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HB-EGF Protects the Intestines From Radiation Therapy-Induced Intestinal Injury

Saturday, October 20, 2012: 9:44 AM
Versailles Ballroom (Hilton Riverside)
Mika A.B. Matthews, MD1, Daniel Watkins, MD1, Amanda Darbyshire, BS1, William E. Carson III, MD2 and Gail E. Besner, M.D.1, (1)The Center for Perinatal Research and The Department of Pediatric Surgery, Nationwide Children's Hospital, Columbus, OH, (2)Deparment of Surgery, Division of Surgical Oncology, Wexner Medical Center at the Ohio State University, Columbus, OH

Purpose: Radiation therapy (RT) often leads to radiation enteritis in cancer patients by inhibiting mucosal crypt cell proliferation and inducing intestinal epithelial cell (IEC) apoptosis, causing ischemia, ulceration, and necrosis of the intestinal lining. We have previously shown that heparin-binding EGF-like growth factor (HB-EGF) downregulates pro-inflammatory cytokine expression, reduces reactive oxygen species production, and protects the intestines from several different forms of intestinal injury. The objective of the current study was to evaluate whether HB-EGF affects radiation therapy-induced intestinal injury.

Methods: Adult mice were given IP injections of HB-EGF (800 µg/kg) or PBS once daily for 3 days, followed by total body irradiation (TBI). Animals were injected with BrdU 3 days after TBI, followed by harvesting of intestinal tissue for BrdU immunohistochemistry to identify proliferating mucosal crypts (defined as crypts containing ≥3 BrdU-positive cells). To determine gut barrier function, FITC-dextran was administered via gavage 4 days after TBI, followed by determination of serum FITC-dextran levels using spectrophotofluorometry. After serum collection, multiple intestinal segments were harvested to assess histologic injury. Tissue sections were scored blindly by two investigators using a radiation injury grading scale. 

Results: We found that exposure to RT significantly decreased the mean percentage of proliferative mucosal crypts in all segments of the small intestine compared with non-irradiated intestine (p<0.05). Treatment of irradiated mice with HB-EGF significantly increased the percentage of proliferative crypts compared with non-HB-EGF-treated irradiated mice in the duodenum (79.2% ± 6.8 vs. 55.1% ± 9.3, p<0.001), jejunum (75.7% ± 11.2 vs. 54.1% ± 9.9, p<0.005), and ileum (63% ± 14.1 vs. 42.2% ± 8.4, p<0.05). Exposure to RT led to significant intestinal histologic injury compared with non-irradiated intestine (p<0.005). Treatment of irradiated mice with HB-EGF decreased the severity of histologic injury compared with non-HB-EGF-treated irradiated mice in the ileum (2.8 ± 0.8 vs. 3.25 ± 0.7, p<0.05) and descending colon/rectum (1.1 ± 0.3 vs. 1.6 ± 0.7, p<0.005). Plasma FITC dextran levels were significantly higher in mice exposed to RT compared with non-irradiated mice (0.09 µg/mL ± 0.02 vs. 0.04 µg/mL ± 0.005, p<0.01). HB-EGF treatment resulted in a decrease in plasma FITC dextran levels compared with non-HB-EGF-treated irradiated mice (0.07 µg/mL ± 0.02 vs. 0.09 µg/mL ± 0.02, p=0.08).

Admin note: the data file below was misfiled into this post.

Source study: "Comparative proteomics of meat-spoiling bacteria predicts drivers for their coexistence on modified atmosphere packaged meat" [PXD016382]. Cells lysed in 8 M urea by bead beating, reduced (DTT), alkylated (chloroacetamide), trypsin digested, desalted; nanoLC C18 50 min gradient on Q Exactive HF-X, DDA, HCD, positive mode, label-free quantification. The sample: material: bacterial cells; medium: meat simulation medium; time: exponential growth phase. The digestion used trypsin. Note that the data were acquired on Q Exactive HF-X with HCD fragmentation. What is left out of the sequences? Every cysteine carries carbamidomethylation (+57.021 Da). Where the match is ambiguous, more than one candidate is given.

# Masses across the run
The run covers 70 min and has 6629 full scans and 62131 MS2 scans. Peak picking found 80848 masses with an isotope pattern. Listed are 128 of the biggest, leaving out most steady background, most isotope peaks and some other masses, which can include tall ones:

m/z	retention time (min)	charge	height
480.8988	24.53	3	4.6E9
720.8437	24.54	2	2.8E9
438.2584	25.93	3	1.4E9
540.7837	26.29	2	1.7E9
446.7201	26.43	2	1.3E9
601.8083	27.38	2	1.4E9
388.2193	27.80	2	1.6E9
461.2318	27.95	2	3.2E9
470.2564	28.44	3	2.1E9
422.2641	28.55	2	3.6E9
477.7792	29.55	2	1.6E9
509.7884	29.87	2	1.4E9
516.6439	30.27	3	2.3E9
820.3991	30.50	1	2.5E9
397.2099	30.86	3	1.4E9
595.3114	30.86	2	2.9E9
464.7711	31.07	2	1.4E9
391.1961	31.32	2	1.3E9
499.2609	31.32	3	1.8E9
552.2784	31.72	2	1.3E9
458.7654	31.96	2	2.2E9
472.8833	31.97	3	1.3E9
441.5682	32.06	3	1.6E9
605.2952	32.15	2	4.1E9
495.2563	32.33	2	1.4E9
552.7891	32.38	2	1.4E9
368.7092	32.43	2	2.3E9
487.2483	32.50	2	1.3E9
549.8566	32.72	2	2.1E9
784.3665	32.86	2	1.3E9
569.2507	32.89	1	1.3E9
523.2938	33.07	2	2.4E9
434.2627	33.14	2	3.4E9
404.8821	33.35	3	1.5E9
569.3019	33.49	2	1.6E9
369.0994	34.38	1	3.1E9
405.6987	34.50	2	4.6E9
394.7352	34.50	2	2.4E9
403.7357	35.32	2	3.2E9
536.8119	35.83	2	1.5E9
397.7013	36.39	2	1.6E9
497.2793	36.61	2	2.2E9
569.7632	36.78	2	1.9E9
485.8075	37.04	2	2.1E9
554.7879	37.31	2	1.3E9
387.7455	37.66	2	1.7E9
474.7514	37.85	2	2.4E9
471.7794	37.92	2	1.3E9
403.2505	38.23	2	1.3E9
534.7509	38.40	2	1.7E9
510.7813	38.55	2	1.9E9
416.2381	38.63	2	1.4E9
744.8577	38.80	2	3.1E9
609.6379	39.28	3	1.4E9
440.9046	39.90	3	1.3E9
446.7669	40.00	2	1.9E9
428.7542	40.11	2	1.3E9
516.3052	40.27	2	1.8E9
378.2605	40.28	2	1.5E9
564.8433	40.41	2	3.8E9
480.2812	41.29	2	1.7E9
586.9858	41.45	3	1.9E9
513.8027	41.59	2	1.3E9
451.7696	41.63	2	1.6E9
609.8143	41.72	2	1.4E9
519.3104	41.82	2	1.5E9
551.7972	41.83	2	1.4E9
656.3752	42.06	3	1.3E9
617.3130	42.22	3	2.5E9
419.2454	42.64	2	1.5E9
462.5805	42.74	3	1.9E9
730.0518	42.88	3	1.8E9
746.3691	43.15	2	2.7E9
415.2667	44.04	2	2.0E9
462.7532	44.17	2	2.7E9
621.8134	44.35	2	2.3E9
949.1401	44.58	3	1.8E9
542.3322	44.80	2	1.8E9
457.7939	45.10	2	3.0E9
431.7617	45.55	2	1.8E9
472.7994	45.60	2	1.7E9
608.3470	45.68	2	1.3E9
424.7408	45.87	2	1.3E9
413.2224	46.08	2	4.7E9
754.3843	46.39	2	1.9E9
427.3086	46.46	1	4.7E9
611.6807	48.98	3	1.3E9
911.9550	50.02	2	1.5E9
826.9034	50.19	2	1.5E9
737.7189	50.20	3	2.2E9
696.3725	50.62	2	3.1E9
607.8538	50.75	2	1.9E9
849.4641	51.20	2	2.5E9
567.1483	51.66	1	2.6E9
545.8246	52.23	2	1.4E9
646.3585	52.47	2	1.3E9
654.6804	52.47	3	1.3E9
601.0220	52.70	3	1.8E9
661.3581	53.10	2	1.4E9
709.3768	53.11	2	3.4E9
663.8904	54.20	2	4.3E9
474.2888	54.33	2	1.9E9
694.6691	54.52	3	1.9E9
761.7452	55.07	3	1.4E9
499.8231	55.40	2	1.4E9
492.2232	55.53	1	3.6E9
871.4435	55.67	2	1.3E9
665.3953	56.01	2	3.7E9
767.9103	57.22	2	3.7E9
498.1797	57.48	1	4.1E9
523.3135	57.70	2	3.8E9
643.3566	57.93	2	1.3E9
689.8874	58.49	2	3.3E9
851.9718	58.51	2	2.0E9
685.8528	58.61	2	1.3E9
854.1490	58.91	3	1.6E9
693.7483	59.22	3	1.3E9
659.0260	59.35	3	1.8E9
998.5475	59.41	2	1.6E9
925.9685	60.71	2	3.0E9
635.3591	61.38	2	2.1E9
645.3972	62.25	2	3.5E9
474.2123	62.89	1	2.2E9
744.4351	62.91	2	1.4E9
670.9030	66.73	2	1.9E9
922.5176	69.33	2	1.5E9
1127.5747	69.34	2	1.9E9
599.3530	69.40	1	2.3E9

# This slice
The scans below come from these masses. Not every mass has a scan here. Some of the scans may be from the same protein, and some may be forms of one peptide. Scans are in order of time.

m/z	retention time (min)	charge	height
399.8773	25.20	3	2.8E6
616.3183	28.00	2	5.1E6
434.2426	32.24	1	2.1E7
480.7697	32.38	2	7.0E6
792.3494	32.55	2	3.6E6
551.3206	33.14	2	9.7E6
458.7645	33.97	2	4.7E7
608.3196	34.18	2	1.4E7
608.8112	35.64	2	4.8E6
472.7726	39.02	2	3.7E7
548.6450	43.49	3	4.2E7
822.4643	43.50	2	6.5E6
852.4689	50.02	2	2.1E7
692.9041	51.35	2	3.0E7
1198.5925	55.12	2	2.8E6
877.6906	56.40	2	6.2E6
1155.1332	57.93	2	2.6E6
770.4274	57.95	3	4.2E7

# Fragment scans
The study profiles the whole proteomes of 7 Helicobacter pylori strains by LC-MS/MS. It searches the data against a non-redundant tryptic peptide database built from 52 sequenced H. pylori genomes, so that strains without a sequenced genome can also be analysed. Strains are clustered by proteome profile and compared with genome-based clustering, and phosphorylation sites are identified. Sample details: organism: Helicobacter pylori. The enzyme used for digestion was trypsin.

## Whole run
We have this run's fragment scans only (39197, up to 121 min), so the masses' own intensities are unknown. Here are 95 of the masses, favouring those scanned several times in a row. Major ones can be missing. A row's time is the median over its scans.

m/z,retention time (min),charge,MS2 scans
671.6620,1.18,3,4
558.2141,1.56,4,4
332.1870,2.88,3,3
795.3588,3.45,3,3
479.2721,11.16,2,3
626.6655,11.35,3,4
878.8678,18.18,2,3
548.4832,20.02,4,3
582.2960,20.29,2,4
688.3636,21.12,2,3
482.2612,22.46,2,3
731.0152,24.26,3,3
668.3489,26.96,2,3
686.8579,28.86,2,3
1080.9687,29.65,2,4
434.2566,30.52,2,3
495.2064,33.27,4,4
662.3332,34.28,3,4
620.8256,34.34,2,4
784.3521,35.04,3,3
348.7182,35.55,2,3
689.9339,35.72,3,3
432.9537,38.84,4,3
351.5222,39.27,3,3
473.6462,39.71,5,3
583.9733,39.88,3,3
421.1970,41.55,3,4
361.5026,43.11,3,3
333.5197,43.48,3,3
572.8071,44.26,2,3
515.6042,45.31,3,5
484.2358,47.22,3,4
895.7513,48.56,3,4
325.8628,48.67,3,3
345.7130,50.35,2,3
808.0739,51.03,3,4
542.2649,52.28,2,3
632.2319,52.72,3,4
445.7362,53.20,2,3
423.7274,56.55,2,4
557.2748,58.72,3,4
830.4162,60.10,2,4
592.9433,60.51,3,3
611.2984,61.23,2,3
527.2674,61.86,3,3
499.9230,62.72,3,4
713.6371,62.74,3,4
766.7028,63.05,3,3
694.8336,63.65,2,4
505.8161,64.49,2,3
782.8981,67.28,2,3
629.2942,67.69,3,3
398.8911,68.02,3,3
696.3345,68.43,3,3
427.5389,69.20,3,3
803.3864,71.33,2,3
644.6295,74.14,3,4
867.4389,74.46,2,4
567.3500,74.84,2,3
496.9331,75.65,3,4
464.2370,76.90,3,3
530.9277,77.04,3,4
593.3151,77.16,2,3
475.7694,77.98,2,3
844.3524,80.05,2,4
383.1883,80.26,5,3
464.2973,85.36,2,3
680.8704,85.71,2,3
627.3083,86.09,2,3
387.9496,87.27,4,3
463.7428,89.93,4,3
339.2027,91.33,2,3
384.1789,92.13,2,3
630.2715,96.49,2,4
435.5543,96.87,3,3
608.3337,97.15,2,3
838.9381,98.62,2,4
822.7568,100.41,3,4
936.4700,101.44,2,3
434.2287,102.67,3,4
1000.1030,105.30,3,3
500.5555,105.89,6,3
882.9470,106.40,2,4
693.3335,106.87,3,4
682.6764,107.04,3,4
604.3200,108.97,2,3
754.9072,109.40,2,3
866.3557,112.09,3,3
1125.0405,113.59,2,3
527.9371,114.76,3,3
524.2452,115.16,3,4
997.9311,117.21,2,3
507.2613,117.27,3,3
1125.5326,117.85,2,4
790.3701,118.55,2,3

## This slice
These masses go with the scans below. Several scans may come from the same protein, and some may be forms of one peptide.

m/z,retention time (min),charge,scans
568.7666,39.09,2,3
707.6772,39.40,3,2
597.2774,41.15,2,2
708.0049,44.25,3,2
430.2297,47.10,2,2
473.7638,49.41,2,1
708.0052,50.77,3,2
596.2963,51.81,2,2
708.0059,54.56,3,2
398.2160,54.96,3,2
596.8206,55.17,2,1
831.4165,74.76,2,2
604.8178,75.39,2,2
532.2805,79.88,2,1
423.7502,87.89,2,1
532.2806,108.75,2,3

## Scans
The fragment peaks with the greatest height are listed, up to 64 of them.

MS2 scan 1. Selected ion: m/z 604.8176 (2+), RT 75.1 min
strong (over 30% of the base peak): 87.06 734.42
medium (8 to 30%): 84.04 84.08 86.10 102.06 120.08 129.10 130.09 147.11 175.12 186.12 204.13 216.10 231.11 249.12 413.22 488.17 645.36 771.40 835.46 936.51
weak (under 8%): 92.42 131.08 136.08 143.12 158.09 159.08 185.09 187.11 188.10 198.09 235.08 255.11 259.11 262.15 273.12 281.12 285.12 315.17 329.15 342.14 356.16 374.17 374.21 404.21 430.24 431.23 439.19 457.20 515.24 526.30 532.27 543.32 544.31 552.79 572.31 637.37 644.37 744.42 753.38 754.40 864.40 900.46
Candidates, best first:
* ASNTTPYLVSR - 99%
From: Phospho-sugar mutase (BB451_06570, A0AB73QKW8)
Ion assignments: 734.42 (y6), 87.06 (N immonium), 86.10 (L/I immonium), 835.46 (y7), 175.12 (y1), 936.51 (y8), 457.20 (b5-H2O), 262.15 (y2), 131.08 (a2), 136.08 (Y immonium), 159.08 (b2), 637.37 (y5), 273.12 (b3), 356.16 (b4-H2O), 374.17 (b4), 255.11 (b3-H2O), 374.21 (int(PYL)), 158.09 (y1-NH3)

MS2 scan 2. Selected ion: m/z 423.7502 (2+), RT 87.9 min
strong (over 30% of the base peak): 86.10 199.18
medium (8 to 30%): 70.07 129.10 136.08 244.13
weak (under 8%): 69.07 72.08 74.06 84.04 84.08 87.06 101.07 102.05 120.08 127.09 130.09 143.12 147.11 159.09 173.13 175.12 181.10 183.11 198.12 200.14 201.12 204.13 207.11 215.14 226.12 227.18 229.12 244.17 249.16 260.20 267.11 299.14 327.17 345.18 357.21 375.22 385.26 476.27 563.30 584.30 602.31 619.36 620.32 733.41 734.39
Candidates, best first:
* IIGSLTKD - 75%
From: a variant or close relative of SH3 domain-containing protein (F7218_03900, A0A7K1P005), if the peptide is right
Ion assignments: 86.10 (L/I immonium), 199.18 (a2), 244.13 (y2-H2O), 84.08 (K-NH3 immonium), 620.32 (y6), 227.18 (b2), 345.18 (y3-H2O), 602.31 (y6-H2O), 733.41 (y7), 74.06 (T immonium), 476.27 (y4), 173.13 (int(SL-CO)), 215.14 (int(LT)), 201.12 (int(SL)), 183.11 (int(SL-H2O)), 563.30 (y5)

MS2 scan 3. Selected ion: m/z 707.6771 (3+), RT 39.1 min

Conclusion: These results provide evidence that administration of HB-EGF preserves mucosal crypt cell proliferation, reduces intestinal histologic injury, and maintains gut barrier function after exposure to radiation therapy. Administration of HB-EGF may represent a novel therapy for the prevention of radiation therapy-induced intestinal injury in the future.